Email Security Blog

How to Recognize and Avoid Phishing Email Scams

With more and more employees working from home during the COVID-19 pandemic, email phishing scams are constantly appearing, trying to lure unsuspecting recipients into giving away valuable company information and hard-earned money.  The distractions that come with working from home have made companies more vulnerable than ever. 

Every day millions of phishing emails are sent and received all over the world; in the cybersecurity landscape, humans remain the weakest link. Here is how to spot the telltale signs of phishing scams and phishing emails. 

According to Accenture's 2019 Cyber Security report, cybercrime cost impacted US companies on average about $13m annually, and this number is increasing year over year. 

To help educate email users just like you, we'll break down some of the most common ways that phishing scams and emails are structured.

A wolf in sheeps clothes.

One of the most common phishing scams is when an email user receives a malicious email that appears to be from a friend or colleague. One telltale sign that something might be awry are if their note seems out of place or out of character for the sender. For instance, an email sent from a personal email address when only business correspondence had been shared previously. Another easy spot is if the originating email address seems to be a jumble of characters and numbers not readily associated with the sender. Often phishing scams that are personally targeted have and odd cadence, request funds or other information that are out of character for your friend or colleague.

What the boss wants, the boss gets.

C-Suite or CEO impersonation is becoming a fan favorite for hackers. Many of the phishing emails we see are structured to make the recipient believe that they are communicating with a member of senior management. Oftentimes, these phishing attacks request that a subordinate assist in securing gift cards, iTunes cards or the equivalent. Scenarios are often painted where the CEO is unable to chat on the phone and, for the moment, has access to their personal device but not there regular email. The phishing scam often involves a back and forth to build trust with the intended victim.

Another variant of the CEO impersonation scam is requesting funding for imaginary projects, or payments to vendors. This type of phishing scam typically targets lower-level employees in the financial or accounting departments and pressures them into transferring funds in a rapid and usually confidential manner.

I read the news today, Oh boy.

Social media has transformed the way businesses communicate; it has also provided a window into corporations that are ripe for cyber-criminal. Today with the use of networking sites like LinkedIn, it is incredibly easy to build a profile of a company through its employees. Titles, roles even reporting structures are freely available. Hackers know where their marks went to school, where they worked before, and even people they know. Many spear phishing scams involve targeting specific individuals within a corporation by exploiting their corporate hierarchy. In our top 5 phishing scams blog, we counted almost $250m worth of misappropriated funds which came from a combination of social engineering and CEO impersonation. Press releases, new product launches, financial results all provide ample opportunity for the birth of a new phishing scam.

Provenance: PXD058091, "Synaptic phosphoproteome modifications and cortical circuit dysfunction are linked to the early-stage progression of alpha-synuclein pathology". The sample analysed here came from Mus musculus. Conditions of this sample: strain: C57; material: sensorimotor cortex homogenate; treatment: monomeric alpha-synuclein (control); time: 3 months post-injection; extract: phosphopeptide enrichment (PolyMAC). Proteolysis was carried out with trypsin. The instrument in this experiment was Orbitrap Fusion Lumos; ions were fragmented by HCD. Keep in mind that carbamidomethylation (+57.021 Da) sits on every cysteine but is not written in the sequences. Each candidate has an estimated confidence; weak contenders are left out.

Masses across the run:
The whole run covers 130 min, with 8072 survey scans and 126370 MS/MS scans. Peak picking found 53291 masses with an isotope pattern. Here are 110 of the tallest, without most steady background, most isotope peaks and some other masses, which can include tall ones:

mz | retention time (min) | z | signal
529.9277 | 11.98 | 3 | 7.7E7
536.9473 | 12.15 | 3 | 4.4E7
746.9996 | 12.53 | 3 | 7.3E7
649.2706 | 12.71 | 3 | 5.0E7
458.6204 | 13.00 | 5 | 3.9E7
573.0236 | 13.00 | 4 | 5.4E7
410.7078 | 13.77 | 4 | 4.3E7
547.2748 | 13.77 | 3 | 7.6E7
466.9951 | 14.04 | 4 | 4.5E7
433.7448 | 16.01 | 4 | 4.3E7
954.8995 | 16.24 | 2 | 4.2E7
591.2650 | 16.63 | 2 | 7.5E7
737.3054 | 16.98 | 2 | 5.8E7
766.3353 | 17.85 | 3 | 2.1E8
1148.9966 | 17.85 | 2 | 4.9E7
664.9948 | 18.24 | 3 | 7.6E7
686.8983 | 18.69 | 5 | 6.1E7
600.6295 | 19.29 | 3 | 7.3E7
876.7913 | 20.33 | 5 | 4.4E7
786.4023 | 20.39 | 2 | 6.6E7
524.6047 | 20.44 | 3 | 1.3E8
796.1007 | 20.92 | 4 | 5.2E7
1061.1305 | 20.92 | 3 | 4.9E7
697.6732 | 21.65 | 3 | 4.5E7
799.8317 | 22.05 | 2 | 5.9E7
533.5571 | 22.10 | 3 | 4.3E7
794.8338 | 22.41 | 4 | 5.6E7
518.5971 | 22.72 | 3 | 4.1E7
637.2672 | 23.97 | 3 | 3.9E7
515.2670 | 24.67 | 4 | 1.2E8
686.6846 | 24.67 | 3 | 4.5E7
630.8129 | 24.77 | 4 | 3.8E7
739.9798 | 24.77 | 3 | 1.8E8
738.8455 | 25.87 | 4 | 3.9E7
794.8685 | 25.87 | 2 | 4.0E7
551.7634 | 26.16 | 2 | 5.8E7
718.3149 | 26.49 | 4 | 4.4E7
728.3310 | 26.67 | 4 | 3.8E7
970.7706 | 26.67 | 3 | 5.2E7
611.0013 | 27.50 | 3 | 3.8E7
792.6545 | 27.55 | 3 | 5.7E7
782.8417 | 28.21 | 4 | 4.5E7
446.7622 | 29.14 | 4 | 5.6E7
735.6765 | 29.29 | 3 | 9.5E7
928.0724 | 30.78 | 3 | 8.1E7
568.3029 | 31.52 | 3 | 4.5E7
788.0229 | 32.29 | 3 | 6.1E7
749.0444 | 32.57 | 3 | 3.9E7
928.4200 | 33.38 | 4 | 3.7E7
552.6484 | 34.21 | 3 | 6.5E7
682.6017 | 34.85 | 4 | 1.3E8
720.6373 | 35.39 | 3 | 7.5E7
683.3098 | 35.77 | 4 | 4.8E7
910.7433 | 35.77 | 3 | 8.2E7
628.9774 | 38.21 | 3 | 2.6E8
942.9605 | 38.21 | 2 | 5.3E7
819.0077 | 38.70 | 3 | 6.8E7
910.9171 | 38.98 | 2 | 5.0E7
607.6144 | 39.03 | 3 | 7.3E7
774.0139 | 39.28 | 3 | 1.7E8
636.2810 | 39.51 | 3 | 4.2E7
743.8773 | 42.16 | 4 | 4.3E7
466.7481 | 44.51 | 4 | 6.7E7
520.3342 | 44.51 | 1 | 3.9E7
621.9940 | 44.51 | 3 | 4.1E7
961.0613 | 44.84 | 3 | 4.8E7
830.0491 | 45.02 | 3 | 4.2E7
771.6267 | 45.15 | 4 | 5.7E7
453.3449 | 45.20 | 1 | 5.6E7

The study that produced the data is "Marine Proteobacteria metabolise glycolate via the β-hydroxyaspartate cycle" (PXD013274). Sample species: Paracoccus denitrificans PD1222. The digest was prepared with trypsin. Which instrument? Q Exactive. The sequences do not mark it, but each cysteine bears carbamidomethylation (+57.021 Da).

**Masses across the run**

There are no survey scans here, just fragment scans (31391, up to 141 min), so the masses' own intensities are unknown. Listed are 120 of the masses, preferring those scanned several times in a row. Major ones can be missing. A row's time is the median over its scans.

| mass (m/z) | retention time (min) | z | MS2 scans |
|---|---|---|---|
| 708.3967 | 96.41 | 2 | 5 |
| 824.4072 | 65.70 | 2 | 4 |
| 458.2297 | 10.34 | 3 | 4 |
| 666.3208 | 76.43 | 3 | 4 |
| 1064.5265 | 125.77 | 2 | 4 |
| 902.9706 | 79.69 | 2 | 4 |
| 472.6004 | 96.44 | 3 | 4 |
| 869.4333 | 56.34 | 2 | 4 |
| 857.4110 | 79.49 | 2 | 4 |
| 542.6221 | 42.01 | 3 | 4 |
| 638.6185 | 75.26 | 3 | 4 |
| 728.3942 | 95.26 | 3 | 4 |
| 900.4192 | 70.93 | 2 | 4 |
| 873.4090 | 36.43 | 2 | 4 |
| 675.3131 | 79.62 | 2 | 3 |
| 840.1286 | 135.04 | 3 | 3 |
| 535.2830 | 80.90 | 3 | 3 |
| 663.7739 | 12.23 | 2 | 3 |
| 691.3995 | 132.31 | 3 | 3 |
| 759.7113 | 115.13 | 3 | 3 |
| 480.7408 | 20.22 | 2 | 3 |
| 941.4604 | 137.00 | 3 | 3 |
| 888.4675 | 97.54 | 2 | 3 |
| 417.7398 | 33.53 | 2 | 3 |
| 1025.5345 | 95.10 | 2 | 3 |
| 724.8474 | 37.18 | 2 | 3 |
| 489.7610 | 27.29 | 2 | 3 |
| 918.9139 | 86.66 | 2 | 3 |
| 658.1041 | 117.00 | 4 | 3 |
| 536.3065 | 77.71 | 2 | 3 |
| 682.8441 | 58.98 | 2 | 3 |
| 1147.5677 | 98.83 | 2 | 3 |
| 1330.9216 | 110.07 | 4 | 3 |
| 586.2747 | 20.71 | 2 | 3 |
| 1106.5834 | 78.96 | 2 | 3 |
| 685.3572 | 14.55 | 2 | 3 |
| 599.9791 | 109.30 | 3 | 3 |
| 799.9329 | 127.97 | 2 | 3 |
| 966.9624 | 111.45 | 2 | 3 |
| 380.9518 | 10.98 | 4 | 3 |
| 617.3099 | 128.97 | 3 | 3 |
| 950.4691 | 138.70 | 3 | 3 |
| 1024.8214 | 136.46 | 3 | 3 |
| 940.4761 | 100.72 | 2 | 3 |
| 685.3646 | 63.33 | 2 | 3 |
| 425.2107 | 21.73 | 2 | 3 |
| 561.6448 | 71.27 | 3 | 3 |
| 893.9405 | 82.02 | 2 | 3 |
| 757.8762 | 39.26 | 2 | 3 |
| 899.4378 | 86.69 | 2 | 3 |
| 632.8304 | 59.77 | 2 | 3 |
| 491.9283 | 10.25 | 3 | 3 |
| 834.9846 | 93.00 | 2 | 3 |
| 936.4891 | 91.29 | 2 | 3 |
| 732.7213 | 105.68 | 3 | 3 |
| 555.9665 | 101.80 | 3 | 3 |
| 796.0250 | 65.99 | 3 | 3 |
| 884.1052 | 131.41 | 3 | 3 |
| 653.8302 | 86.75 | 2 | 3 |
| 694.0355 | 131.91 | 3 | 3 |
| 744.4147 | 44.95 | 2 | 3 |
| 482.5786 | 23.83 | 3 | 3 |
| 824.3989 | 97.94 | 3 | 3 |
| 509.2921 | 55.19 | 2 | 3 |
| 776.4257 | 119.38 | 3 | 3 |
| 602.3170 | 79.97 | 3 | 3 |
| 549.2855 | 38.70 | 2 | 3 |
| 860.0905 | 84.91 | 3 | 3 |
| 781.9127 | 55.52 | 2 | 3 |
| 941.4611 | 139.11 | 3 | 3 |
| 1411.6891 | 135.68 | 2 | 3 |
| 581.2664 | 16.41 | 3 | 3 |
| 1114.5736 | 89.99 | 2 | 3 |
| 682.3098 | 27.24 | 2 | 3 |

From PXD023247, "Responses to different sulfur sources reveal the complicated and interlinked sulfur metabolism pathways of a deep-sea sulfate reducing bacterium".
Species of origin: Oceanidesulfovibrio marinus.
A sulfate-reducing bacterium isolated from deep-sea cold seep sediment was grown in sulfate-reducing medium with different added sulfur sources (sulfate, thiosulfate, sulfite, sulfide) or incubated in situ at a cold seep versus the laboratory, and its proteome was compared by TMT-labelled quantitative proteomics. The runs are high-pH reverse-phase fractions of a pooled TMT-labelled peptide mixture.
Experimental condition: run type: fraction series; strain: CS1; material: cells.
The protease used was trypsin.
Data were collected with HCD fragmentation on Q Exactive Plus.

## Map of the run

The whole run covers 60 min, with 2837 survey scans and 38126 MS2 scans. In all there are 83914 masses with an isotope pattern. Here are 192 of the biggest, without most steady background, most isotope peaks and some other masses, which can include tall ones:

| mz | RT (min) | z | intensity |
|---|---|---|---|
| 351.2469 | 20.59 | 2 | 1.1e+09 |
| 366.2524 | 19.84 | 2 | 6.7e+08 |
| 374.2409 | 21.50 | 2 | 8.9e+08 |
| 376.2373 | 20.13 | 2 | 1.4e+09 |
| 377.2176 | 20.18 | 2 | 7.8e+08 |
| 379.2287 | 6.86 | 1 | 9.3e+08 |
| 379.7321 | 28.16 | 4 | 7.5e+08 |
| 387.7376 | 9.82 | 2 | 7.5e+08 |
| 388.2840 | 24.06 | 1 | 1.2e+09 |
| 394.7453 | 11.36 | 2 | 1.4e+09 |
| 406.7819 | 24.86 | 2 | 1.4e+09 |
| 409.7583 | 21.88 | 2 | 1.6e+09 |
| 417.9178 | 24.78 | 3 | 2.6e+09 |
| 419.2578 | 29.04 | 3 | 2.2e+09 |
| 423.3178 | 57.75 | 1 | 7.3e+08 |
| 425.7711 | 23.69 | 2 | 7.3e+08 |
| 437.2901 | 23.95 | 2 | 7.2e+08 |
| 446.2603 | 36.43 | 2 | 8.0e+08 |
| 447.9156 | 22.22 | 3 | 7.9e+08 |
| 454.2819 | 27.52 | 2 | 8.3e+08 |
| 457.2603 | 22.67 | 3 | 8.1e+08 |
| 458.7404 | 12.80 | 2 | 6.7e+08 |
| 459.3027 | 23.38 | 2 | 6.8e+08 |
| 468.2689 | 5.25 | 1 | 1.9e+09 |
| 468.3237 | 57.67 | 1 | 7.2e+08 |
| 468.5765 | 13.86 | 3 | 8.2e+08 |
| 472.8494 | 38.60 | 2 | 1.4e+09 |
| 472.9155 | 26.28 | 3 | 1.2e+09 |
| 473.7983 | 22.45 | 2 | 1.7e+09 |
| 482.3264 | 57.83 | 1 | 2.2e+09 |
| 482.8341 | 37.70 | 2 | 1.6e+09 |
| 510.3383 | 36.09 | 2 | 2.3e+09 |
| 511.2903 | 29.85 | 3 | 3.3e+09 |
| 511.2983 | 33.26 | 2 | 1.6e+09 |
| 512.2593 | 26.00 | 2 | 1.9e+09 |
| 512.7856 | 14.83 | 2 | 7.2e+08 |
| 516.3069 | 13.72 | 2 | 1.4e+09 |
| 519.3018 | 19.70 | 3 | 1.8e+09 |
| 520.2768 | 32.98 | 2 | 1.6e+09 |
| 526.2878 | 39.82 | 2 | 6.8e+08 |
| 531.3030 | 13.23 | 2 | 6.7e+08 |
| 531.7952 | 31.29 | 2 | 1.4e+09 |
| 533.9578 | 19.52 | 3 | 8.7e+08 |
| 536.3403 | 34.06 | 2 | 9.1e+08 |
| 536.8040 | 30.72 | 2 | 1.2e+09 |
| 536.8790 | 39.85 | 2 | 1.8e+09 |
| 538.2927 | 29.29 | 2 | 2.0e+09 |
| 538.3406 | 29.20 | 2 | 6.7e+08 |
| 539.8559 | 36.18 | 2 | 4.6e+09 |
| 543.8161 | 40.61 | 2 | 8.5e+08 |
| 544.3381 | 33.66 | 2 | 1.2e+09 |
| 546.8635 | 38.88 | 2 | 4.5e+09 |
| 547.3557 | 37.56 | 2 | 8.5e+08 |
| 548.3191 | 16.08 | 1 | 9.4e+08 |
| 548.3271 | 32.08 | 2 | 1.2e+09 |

Benefits or Bust

When you sign up for a 401k or Health Benefits, you end up parting company with your name, social security number, home address, and many other important personal pieces of information. The surrender of one's information goes part in parcel with the process, and so when we receive an email asking us to update our personal information or renew our benefits, we often click through without thinking. However, phishing scams in which the hacker is posing as your benefits provider are becoming more common. Phishing scammers are becoming highly adept at creating convincing clones of legitimate corporate emails. Once persona; data is compromised, recovering one's identity can be extremely difficult.

Pass the Word On

How do you get someone's password? You ask for it. Office 365 phishing scams and other password reset emails are becoming extremely common. This type of phishing attack is straightforward to execute, and many phishing redirect websites come replete with real (though misused) SSL certs and faked graphics and iconography. Amazingly, we often see fake O365 emails that are so convincing they are passed as safe though other email security filtering programs.

INKY's Phish Fence takes all of the flavors of Phish and renders them harmless. With Phish Fence installed users don't have to worry about being successfully phished. Instead, all emails are evaluated in milli-seconds. Dangerous emails are either filtered off to quarantine or are or given a red banner, which INKY customers know as an email fraud alert.  INKY's banner system also serves as a form of in-line training for impacted associates, informing them of the details behind that particular phishing scam. Further, should a yellow banner email be received users can also self-report that a phishing email is suspected. 

Request a demo today to see INKY in action.


INKY® is the emerging hero in the war against phishing. An award-winning cloud-based email security solution, INKY® prevents the most complex phishing threats from disrupting or even immobilizing your company’s day-to-day business operations. Using computer vision, artificial intelligence, and machine learning, INKY® is the smartest investment you can make in the security of your organization. INKY® is a proud winner of the NYCx Cybersecurity Moonshot Challenge and finalist in the 2020 RSAC Innovation Sandbox Competition. Learn more about INKY® or request an online demonstration today.